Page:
The Uniqueness of Unique Identifiers (RFC1439)
Original Publication Date: 1993-Mar-01
Included in the Prior Art Database: 2000-Sep-12
Internet Society Requests For Comment (RFCs)
This RFC provides information that may be useful when selecting a method to use for assigning unique identifiers to people.
Network Working Group C. Finseth
Request for Comments: 1439 University of Minnesota
The Uniqueness of Unique Identifiers
Status of this Memo
This memo provides information for the Internet community. It does
not specify an Internet standard. Distribution of this memo is
This RFC provides information that may be useful when selecting a
method to use for assigning unique identifiers to people.
1. The Issue
Computer systems require a way to identify the people associated with
them. These identifiers have been called "user names" or "account
names." The identifers are typically short, alphanumeric strings.
In general, these identifiers must be unique.
The uniqueness is usually achieved in one of three ways:
1) The identifiers are assigned in a unique manner without using
information associated with the individual. Example identifiers are:
This method was often used by large timesharing systems. While it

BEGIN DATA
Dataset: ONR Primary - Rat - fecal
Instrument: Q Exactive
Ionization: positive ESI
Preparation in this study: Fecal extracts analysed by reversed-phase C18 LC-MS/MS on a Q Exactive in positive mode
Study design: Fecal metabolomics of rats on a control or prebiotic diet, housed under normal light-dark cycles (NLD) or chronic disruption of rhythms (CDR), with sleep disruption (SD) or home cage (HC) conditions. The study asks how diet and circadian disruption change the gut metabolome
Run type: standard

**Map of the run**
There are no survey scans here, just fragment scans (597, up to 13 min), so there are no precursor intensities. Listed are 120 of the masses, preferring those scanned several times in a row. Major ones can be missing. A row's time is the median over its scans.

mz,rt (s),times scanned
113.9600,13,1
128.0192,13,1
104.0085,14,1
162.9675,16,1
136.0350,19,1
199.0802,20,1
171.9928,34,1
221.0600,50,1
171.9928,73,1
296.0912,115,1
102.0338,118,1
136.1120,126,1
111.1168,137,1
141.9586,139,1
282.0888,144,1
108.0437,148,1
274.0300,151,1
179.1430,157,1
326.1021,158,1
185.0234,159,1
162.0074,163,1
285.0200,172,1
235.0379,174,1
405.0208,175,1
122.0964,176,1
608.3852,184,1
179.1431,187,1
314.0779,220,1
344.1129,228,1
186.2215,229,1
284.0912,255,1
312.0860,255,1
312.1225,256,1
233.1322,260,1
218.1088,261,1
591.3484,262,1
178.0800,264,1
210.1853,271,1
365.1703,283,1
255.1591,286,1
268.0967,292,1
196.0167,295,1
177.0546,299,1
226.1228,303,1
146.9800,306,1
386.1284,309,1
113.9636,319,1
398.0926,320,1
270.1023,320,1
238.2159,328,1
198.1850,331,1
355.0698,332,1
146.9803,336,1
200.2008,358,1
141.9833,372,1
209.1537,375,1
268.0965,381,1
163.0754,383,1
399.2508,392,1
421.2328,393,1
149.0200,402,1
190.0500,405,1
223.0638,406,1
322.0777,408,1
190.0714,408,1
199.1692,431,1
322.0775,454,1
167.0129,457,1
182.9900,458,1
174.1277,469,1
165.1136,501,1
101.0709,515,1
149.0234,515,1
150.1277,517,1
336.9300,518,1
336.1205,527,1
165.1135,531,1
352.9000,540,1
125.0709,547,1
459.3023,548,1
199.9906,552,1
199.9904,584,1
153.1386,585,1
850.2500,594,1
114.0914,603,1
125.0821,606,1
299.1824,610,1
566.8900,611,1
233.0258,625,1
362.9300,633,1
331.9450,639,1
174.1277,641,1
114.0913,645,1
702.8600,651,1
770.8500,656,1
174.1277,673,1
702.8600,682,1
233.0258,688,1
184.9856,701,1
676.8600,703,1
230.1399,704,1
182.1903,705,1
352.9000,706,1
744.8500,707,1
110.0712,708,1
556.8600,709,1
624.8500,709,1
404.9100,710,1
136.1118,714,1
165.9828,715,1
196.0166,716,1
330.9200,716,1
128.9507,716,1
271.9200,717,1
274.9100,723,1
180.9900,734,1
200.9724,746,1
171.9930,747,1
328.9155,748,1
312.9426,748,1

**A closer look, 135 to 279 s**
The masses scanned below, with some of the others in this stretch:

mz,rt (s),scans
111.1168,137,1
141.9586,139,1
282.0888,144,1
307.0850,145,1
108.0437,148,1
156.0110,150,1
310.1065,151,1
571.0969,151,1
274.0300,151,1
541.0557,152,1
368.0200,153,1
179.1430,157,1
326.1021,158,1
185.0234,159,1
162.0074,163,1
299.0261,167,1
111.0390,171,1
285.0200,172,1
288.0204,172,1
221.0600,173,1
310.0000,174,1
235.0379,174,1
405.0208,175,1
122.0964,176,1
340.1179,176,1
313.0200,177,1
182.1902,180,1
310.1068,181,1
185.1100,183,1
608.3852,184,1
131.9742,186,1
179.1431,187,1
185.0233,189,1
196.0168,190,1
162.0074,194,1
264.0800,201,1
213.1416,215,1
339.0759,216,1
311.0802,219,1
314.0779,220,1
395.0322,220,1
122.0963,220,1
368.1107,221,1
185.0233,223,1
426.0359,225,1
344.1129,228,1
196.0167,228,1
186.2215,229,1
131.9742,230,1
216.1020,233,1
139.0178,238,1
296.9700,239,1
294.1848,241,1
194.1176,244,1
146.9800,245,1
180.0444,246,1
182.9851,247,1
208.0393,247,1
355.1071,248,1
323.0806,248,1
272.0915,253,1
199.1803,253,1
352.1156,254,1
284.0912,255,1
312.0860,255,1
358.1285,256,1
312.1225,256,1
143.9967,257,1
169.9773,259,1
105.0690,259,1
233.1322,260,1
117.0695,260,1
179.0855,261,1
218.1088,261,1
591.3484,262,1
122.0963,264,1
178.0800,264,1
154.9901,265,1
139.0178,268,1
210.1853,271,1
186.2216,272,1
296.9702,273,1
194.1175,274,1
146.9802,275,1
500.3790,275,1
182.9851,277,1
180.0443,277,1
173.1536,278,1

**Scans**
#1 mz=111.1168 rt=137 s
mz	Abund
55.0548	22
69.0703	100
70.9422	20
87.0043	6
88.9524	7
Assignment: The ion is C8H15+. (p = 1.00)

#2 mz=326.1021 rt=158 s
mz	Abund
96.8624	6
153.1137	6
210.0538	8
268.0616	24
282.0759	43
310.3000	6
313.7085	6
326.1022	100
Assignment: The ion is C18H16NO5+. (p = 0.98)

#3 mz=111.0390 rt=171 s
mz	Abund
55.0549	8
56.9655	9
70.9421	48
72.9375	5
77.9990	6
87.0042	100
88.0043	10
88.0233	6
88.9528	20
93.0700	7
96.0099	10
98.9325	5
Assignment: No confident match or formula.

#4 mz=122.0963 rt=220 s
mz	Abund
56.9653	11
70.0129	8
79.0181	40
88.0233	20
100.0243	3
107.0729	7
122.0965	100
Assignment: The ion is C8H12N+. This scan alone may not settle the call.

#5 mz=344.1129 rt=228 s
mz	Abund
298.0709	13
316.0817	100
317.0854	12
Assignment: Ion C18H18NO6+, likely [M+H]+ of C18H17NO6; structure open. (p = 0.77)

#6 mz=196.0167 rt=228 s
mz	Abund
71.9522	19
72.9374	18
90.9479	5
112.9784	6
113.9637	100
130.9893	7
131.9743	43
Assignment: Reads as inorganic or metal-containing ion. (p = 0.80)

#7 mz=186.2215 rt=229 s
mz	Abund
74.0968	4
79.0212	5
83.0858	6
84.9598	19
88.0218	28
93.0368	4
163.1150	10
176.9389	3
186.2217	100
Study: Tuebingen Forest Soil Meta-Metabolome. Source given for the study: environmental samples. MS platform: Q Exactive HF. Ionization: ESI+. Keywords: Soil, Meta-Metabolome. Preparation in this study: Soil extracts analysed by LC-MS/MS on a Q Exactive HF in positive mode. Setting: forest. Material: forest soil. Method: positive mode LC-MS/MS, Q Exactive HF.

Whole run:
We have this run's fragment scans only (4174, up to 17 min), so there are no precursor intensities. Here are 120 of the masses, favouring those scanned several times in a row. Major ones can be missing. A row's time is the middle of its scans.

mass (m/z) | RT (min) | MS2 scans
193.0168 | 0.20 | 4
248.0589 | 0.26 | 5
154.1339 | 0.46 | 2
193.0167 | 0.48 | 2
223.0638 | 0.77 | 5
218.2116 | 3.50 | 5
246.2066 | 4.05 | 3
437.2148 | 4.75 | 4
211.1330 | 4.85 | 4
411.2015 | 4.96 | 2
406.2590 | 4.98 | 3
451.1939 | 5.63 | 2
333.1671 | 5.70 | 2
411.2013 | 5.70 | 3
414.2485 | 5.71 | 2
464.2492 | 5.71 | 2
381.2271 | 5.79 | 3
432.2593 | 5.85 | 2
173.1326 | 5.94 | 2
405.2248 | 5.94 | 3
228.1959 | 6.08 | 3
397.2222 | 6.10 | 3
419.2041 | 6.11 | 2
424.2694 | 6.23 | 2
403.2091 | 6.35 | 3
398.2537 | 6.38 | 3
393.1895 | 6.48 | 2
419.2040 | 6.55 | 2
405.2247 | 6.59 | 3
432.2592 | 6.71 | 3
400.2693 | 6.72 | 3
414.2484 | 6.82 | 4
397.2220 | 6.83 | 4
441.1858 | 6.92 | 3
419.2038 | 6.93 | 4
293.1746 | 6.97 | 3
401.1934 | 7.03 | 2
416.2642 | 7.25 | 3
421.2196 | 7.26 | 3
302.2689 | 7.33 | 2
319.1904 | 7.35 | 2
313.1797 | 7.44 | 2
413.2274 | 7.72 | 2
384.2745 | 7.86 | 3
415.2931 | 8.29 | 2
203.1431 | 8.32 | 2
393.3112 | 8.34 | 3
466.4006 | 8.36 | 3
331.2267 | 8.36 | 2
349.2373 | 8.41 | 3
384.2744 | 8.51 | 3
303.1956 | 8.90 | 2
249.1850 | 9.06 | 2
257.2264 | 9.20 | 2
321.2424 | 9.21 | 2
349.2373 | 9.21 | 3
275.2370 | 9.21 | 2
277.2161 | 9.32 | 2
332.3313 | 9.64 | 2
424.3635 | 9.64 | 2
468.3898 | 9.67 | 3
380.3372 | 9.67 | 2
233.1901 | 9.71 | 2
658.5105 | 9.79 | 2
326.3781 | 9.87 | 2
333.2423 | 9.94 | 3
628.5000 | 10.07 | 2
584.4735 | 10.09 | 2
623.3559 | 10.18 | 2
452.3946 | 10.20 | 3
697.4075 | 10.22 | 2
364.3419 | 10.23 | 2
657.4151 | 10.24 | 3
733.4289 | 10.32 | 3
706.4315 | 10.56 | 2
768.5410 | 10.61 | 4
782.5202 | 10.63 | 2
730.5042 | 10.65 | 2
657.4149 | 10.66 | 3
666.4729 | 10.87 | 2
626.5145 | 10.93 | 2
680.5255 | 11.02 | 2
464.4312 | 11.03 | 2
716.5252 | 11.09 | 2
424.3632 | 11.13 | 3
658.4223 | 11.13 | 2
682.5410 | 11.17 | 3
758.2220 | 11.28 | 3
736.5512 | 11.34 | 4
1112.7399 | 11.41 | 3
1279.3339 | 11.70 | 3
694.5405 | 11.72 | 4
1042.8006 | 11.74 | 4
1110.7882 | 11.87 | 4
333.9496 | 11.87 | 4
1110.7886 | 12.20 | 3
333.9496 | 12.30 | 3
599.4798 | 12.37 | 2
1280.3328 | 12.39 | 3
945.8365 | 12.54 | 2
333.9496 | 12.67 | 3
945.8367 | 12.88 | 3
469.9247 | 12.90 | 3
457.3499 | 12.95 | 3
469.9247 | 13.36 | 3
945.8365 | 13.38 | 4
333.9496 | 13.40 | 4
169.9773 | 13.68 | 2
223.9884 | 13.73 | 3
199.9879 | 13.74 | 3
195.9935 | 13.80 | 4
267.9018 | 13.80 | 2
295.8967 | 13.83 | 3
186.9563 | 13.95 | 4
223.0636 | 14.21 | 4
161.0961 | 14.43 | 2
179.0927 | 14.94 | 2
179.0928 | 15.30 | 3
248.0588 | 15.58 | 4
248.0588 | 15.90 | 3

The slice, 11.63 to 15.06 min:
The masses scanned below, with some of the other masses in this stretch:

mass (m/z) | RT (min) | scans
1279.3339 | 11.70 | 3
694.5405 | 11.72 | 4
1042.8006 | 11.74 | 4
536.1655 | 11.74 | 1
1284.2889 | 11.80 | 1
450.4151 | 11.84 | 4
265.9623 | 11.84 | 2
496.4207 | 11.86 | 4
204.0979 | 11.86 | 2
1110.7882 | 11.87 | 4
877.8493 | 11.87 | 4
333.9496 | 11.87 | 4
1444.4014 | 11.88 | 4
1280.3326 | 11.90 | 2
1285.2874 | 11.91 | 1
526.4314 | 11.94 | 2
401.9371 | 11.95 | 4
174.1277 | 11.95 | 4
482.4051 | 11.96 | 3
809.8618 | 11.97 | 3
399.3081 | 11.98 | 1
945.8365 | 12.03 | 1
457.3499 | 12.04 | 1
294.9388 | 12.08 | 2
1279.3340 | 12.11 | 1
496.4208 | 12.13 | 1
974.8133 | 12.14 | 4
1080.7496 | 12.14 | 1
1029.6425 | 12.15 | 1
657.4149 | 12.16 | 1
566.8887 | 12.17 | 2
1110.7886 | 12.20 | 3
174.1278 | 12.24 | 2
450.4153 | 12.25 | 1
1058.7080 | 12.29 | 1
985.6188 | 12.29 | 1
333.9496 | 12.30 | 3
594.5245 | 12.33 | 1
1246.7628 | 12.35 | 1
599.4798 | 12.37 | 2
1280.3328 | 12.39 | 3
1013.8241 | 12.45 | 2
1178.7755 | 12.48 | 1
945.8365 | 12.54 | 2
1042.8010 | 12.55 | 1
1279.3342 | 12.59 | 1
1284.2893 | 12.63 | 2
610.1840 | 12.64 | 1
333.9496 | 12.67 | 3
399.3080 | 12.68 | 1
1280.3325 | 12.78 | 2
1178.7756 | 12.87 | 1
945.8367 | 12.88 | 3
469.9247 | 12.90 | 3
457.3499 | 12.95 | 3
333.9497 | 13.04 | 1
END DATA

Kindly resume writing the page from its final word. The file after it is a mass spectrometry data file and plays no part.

achieved the uniqueness property, there was no way of guessing the
identifier without knowing it through other means.
2) The identifiers are assigned in a unique manner where the bulk of
the identifier is algorithmically derived from the individual's name.
Example identifers are:
3) The identifiers are in general not assigned in a unique manner:
the identifier is algorithmically derived from the individual's name
and duplicates are handled in an ad-hoc manner. Example identifiers
Now that we have widespread electronic mail, an important feature of
an identifier system is the ability to predict the identifier based
on other information associated with the individual. This other
information is typically the person's name.
Methods two and three make such predictions possible, especially if
you have one example mapping from a person's name to the identifier.
Method two relies on using some or all of the name and
algorithmically varying it to ensure uniqueness (for example, by
appending an integer). Method three relies on using some or all of
the name and selects an alternate identifier in the case of a
For both methods, it is important to minimize the need for making the
adjustments required to ensure uniqueness (i.e., an integer that is
not 1 or an alternate ...